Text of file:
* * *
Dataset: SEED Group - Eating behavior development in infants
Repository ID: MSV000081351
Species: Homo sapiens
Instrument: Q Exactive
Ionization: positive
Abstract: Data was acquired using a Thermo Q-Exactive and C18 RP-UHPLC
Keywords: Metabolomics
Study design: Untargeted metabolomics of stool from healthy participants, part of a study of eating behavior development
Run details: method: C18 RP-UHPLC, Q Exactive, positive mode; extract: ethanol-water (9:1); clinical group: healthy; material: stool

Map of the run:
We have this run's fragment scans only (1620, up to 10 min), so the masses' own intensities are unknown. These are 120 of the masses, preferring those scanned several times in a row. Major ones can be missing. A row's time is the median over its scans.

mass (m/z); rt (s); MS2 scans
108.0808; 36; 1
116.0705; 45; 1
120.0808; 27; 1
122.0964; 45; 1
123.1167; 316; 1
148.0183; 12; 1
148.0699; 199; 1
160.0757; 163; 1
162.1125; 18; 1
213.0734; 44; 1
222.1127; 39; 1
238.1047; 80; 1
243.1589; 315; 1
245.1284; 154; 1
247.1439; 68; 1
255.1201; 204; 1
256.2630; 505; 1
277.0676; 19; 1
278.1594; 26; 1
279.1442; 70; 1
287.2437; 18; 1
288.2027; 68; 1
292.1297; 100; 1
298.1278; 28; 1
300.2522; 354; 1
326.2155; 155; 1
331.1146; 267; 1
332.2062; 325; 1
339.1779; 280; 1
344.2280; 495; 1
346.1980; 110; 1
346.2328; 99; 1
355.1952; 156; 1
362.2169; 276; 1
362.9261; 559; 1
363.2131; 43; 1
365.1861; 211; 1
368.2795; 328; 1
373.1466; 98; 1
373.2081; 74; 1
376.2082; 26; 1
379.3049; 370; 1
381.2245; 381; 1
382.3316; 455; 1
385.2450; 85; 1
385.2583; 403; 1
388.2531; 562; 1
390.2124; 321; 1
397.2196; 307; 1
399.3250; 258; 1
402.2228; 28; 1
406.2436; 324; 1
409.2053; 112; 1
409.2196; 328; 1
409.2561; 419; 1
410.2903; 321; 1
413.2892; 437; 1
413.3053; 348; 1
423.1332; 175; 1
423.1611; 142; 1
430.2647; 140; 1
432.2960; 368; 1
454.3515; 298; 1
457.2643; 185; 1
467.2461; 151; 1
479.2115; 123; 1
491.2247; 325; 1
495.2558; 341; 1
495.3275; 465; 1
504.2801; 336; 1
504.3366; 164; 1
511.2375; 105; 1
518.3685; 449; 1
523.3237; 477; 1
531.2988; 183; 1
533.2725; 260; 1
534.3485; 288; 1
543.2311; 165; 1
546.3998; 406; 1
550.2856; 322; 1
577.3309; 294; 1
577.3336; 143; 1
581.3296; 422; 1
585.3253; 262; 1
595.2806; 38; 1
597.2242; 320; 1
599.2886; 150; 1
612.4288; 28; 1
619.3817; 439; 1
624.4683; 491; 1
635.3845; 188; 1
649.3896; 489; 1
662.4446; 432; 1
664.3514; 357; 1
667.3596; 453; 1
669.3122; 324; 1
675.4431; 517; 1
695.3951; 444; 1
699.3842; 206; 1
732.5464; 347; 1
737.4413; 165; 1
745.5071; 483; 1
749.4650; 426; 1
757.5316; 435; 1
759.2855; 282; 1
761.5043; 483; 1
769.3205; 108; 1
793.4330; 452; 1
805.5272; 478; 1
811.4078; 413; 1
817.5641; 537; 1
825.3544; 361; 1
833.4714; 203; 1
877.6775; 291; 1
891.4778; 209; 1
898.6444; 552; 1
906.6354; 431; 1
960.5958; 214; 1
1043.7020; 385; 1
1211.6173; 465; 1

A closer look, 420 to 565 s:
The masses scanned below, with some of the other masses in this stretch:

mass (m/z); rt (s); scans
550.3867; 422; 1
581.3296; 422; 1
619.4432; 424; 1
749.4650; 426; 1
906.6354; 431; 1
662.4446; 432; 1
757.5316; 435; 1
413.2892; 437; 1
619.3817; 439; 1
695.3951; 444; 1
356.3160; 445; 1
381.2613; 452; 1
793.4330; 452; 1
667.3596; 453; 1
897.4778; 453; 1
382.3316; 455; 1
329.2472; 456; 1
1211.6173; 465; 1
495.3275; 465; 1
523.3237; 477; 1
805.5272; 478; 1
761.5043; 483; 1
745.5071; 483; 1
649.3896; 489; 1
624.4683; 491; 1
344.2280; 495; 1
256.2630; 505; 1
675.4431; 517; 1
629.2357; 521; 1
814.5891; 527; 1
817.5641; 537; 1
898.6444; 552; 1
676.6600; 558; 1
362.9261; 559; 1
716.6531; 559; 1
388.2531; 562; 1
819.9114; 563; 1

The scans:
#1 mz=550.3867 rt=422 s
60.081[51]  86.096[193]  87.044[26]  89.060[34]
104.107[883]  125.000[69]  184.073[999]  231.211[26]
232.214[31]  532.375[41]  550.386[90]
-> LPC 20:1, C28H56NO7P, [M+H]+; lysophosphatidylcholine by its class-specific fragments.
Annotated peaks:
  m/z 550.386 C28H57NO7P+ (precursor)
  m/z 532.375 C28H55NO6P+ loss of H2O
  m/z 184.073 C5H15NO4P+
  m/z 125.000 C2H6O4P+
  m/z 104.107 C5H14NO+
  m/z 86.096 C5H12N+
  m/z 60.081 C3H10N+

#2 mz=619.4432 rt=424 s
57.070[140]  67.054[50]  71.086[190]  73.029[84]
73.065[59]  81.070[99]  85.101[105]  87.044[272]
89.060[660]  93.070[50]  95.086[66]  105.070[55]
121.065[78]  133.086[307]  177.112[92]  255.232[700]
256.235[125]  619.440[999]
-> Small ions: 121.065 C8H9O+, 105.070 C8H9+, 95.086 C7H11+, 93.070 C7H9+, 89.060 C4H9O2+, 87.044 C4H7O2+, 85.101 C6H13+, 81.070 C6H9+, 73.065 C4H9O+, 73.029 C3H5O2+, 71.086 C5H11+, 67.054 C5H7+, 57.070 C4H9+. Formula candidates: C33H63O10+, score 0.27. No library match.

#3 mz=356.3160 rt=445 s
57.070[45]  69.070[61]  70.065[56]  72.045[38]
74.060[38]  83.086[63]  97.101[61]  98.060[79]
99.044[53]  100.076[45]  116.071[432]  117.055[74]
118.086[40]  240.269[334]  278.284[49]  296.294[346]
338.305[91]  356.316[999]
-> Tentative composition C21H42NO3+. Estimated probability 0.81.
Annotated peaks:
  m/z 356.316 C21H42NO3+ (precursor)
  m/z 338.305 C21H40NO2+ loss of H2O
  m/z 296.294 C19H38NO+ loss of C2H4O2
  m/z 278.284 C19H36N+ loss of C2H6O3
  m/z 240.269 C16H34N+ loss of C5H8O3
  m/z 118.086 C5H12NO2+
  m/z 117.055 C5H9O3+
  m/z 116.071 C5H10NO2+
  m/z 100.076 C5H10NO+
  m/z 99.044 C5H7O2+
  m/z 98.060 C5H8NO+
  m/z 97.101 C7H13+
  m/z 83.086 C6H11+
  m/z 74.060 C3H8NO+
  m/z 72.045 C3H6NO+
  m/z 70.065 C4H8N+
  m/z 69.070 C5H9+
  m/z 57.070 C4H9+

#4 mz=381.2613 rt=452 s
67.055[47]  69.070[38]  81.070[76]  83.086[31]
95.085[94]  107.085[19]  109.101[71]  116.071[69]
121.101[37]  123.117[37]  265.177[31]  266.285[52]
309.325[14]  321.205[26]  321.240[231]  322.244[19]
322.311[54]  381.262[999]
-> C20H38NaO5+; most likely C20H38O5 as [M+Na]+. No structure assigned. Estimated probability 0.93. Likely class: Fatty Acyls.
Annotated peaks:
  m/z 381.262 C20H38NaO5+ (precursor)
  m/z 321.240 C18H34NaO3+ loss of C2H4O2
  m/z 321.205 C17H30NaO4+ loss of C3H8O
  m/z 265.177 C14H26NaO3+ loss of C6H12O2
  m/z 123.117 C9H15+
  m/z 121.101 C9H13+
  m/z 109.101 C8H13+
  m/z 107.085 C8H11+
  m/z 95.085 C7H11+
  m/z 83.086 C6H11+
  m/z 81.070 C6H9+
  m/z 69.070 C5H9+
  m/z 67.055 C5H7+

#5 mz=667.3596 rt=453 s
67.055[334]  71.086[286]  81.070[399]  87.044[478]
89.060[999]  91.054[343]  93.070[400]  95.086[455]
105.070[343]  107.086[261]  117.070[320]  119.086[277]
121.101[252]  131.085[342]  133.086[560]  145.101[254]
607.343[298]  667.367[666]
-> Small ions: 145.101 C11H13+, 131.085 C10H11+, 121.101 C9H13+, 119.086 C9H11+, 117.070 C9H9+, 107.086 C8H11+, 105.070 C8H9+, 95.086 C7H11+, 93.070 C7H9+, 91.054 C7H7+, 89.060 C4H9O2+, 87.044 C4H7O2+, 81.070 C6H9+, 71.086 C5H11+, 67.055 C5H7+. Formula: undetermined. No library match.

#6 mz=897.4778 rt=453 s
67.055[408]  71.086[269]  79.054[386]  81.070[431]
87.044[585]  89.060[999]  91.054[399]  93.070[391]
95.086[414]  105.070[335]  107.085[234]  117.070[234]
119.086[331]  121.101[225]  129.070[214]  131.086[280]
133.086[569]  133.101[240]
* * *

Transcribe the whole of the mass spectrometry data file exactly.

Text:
Dataset: SEED Group - Eating behavior development in infants
Repository ID: MSV000081351
Species: Homo sapiens
Instrument: Q Exactive
Ionization: positive
Abstract: Data was acquired using a Thermo Q-Exactive and C18 RP-UHPLC
Keywords: Metabolomics
Study design: Untargeted metabolomics of stool from healthy participants, part of a study of eating behavior development
Run details: method: C18 RP-UHPLC, Q Exactive, positive mode; extract: ethanol-water (9:1); clinical group: healthy; material: stool

Map of the run:
We have this run's fragment scans only (1620, up to 10 min), so the masses' own intensities are unknown. These are 120 of the masses, preferring those scanned several times in a row. Major ones can be missing. A row's time is the median over its scans.

mass (m/z); rt (s); MS2 scans
108.0808; 36; 1
116.0705; 45; 1
120.0808; 27; 1
122.0964; 45; 1
123.1167; 316; 1
148.0183; 12; 1
148.0699; 199; 1
160.0757; 163; 1
162.1125; 18; 1
213.0734; 44; 1
222.1127; 39; 1
238.1047; 80; 1
243.1589; 315; 1
245.1284; 154; 1
247.1439; 68; 1
255.1201; 204; 1
256.2630; 505; 1
277.0676; 19; 1
278.1594; 26; 1
279.1442; 70; 1
287.2437; 18; 1
288.2027; 68; 1
292.1297; 100; 1
298.1278; 28; 1
300.2522; 354; 1
326.2155; 155; 1
331.1146; 267; 1
332.2062; 325; 1
339.1779; 280; 1
344.2280; 495; 1
346.1980; 110; 1
346.2328; 99; 1
355.1952; 156; 1
362.2169; 276; 1
362.9261; 559; 1
363.2131; 43; 1
365.1861; 211; 1
368.2795; 328; 1
373.1466; 98; 1
373.2081; 74; 1
376.2082; 26; 1
379.3049; 370; 1
381.2245; 381; 1
382.3316; 455; 1
385.2450; 85; 1
385.2583; 403; 1
388.2531; 562; 1
390.2124; 321; 1
397.2196; 307; 1
399.3250; 258; 1
402.2228; 28; 1
406.2436; 324; 1
409.2053; 112; 1
409.2196; 328; 1
409.2561; 419; 1
410.2903; 321; 1
413.2892; 437; 1
413.3053; 348; 1
423.1332; 175; 1
423.1611; 142; 1
430.2647; 140; 1
432.2960; 368; 1
454.3515; 298; 1
457.2643; 185; 1
467.2461; 151; 1
479.2115; 123; 1
491.2247; 325; 1
495.2558; 341; 1
495.3275; 465; 1
504.2801; 336; 1
504.3366; 164; 1
511.2375; 105; 1
518.3685; 449; 1
523.3237; 477; 1
531.2988; 183; 1
533.2725; 260; 1
534.3485; 288; 1
543.2311; 165; 1
546.3998; 406; 1
550.2856; 322; 1
577.3309; 294; 1
577.3336; 143; 1
581.3296; 422; 1
585.3253; 262; 1
595.2806; 38; 1
597.2242; 320; 1
599.2886; 150; 1
612.4288; 28; 1
619.3817; 439; 1
624.4683; 491; 1
635.3845; 188; 1
649.3896; 489; 1
662.4446; 432; 1
664.3514; 357; 1
667.3596; 453; 1
669.3122; 324; 1
675.4431; 517; 1
695.3951; 444; 1
699.3842; 206; 1
732.5464; 347; 1
737.4413; 165; 1
745.5071; 483; 1
749.4650; 426; 1
757.5316; 435; 1
759.2855; 282; 1
761.5043; 483; 1
769.3205; 108; 1
793.4330; 452; 1
805.5272; 478; 1
811.4078; 413; 1
817.5641; 537; 1
825.3544; 361; 1
833.4714; 203; 1
877.6775; 291; 1
891.4778; 209; 1
898.6444; 552; 1
906.6354; 431; 1
960.5958; 214; 1
1043.7020; 385; 1
1211.6173; 465; 1

A closer look, 420 to 565 s:
The masses scanned below, with some of the other masses in this stretch:

mass (m/z); rt (s); scans
550.3867; 422; 1
581.3296; 422; 1
619.4432; 424; 1
749.4650; 426; 1
906.6354; 431; 1
662.4446; 432; 1
757.5316; 435; 1
413.2892; 437; 1
619.3817; 439; 1
695.3951; 444; 1
356.3160; 445; 1
381.2613; 452; 1
793.4330; 452; 1
667.3596; 453; 1
897.4778; 453; 1
382.3316; 455; 1
329.2472; 456; 1
1211.6173; 465; 1
495.3275; 465; 1
523.3237; 477; 1
805.5272; 478; 1
761.5043; 483; 1
745.5071; 483; 1
649.3896; 489; 1
624.4683; 491; 1
344.2280; 495; 1
256.2630; 505; 1
675.4431; 517; 1
629.2357; 521; 1
814.5891; 527; 1
817.5641; 537; 1
898.6444; 552; 1
676.6600; 558; 1
362.9261; 559; 1
716.6531; 559; 1
388.2531; 562; 1
819.9114; 563; 1

The scans:
#1 mz=550.3867 rt=422 s
60.081[51]  86.096[193]  87.044[26]  89.060[34]
104.107[883]  125.000[69]  184.073[999]  231.211[26]
232.214[31]  532.375[41]  550.386[90]
-> LPC 20:1, C28H56NO7P, [M+H]+; lysophosphatidylcholine by its class-specific fragments.
Annotated peaks:
  m/z 550.386 C28H57NO7P+ (precursor)
  m/z 532.375 C28H55NO6P+ loss of H2O
  m/z 184.073 C5H15NO4P+
  m/z 125.000 C2H6O4P+
  m/z 104.107 C5H14NO+
  m/z 86.096 C5H12N+
  m/z 60.081 C3H10N+

#2 mz=619.4432 rt=424 s
57.070[140]  67.054[50]  71.086[190]  73.029[84]
73.065[59]  81.070[99]  85.101[105]  87.044[272]
89.060[660]  93.070[50]  95.086[66]  105.070[55]
121.065[78]  133.086[307]  177.112[92]  255.232[700]
256.235[125]  619.440[999]
-> Small ions: 121.065 C8H9O+, 105.070 C8H9+, 95.086 C7H11+, 93.070 C7H9+, 89.060 C4H9O2+, 87.044 C4H7O2+, 85.101 C6H13+, 81.070 C6H9+, 73.065 C4H9O+, 73.029 C3H5O2+, 71.086 C5H11+, 67.054 C5H7+, 57.070 C4H9+. Formula candidates: C33H63O10+, score 0.27. No library match.

#3 mz=356.3160 rt=445 s
57.070[45]  69.070[61]  70.065[56]  72.045[38]
74.060[38]  83.086[63]  97.101[61]  98.060[79]
99.044[53]  100.076[45]  116.071[432]  117.055[74]
118.086[40]  240.269[334]  278.284[49]  296.294[346]
338.305[91]  356.316[999]
-> Tentative composition C21H42NO3+. Estimated probability 0.81.
Annotated peaks:
  m/z 356.316 C21H42NO3+ (precursor)
  m/z 338.305 C21H40NO2+ loss of H2O
  m/z 296.294 C19H38NO+ loss of C2H4O2
  m/z 278.284 C19H36N+ loss of C2H6O3
  m/z 240.269 C16H34N+ loss of C5H8O3
  m/z 118.086 C5H12NO2+
  m/z 117.055 C5H9O3+
  m/z 116.071 C5H10NO2+
  m/z 100.076 C5H10NO+
  m/z 99.044 C5H7O2+
  m/z 98.060 C5H8NO+
  m/z 97.101 C7H13+
  m/z 83.086 C6H11+
  m/z 74.060 C3H8NO+
  m/z 72.045 C3H6NO+
  m/z 70.065 C4H8N+
  m/z 69.070 C5H9+
  m/z 57.070 C4H9+

#4 mz=381.2613 rt=452 s
67.055[47]  69.070[38]  81.070[76]  83.086[31]
95.085[94]  107.085[19]  109.101[71]  116.071[69]
121.101[37]  123.117[37]  265.177[31]  266.285[52]
309.325[14]  321.205[26]  321.240[231]  322.244[19]
322.311[54]  381.262[999]
-> C20H38NaO5+; most likely C20H38O5 as [M+Na]+. No structure assigned. Estimated probability 0.93. Likely class: Fatty Acyls.
Annotated peaks:
  m/z 381.262 C20H38NaO5+ (precursor)
  m/z 321.240 C18H34NaO3+ loss of C2H4O2
  m/z 321.205 C17H30NaO4+ loss of C3H8O
  m/z 265.177 C14H26NaO3+ loss of C6H12O2
  m/z 123.117 C9H15+
  m/z 121.101 C9H13+
  m/z 109.101 C8H13+
  m/z 107.085 C8H11+
  m/z 95.085 C7H11+
  m/z 83.086 C6H11+
  m/z 81.070 C6H9+
  m/z 69.070 C5H9+
  m/z 67.055 C5H7+

#5 mz=667.3596 rt=453 s
67.055[334]  71.086[286]  81.070[399]  87.044[478]
89.060[999]  91.054[343]  93.070[400]  95.086[455]
105.070[343]  107.086[261]  117.070[320]  119.086[277]
121.101[252]  131.085[342]  133.086[560]  145.101[254]
607.343[298]  667.367[666]
-> Small ions: 145.101 C11H13+, 131.085 C10H11+, 121.101 C9H13+, 119.086 C9H11+, 117.070 C9H9+, 107.086 C8H11+, 105.070 C8H9+, 95.086 C7H11+, 93.070 C7H9+, 91.054 C7H7+, 89.060 C4H9O2+, 87.044 C4H7O2+, 81.070 C6H9+, 71.086 C5H11+, 67.055 C5H7+. Formula: undetermined. No library match.

#6 mz=897.4778 rt=453 s
67.055[408]  71.086[269]  79.054[386]  81.070[431]
87.044[585]  89.060[999]  91.054[399]  93.070[391]
95.086[414]  105.070[335]  107.085[234]  117.070[234]
119.086[331]  121.101[225]  129.070[214]  131.086[280]
133.086[569]  133.101[240]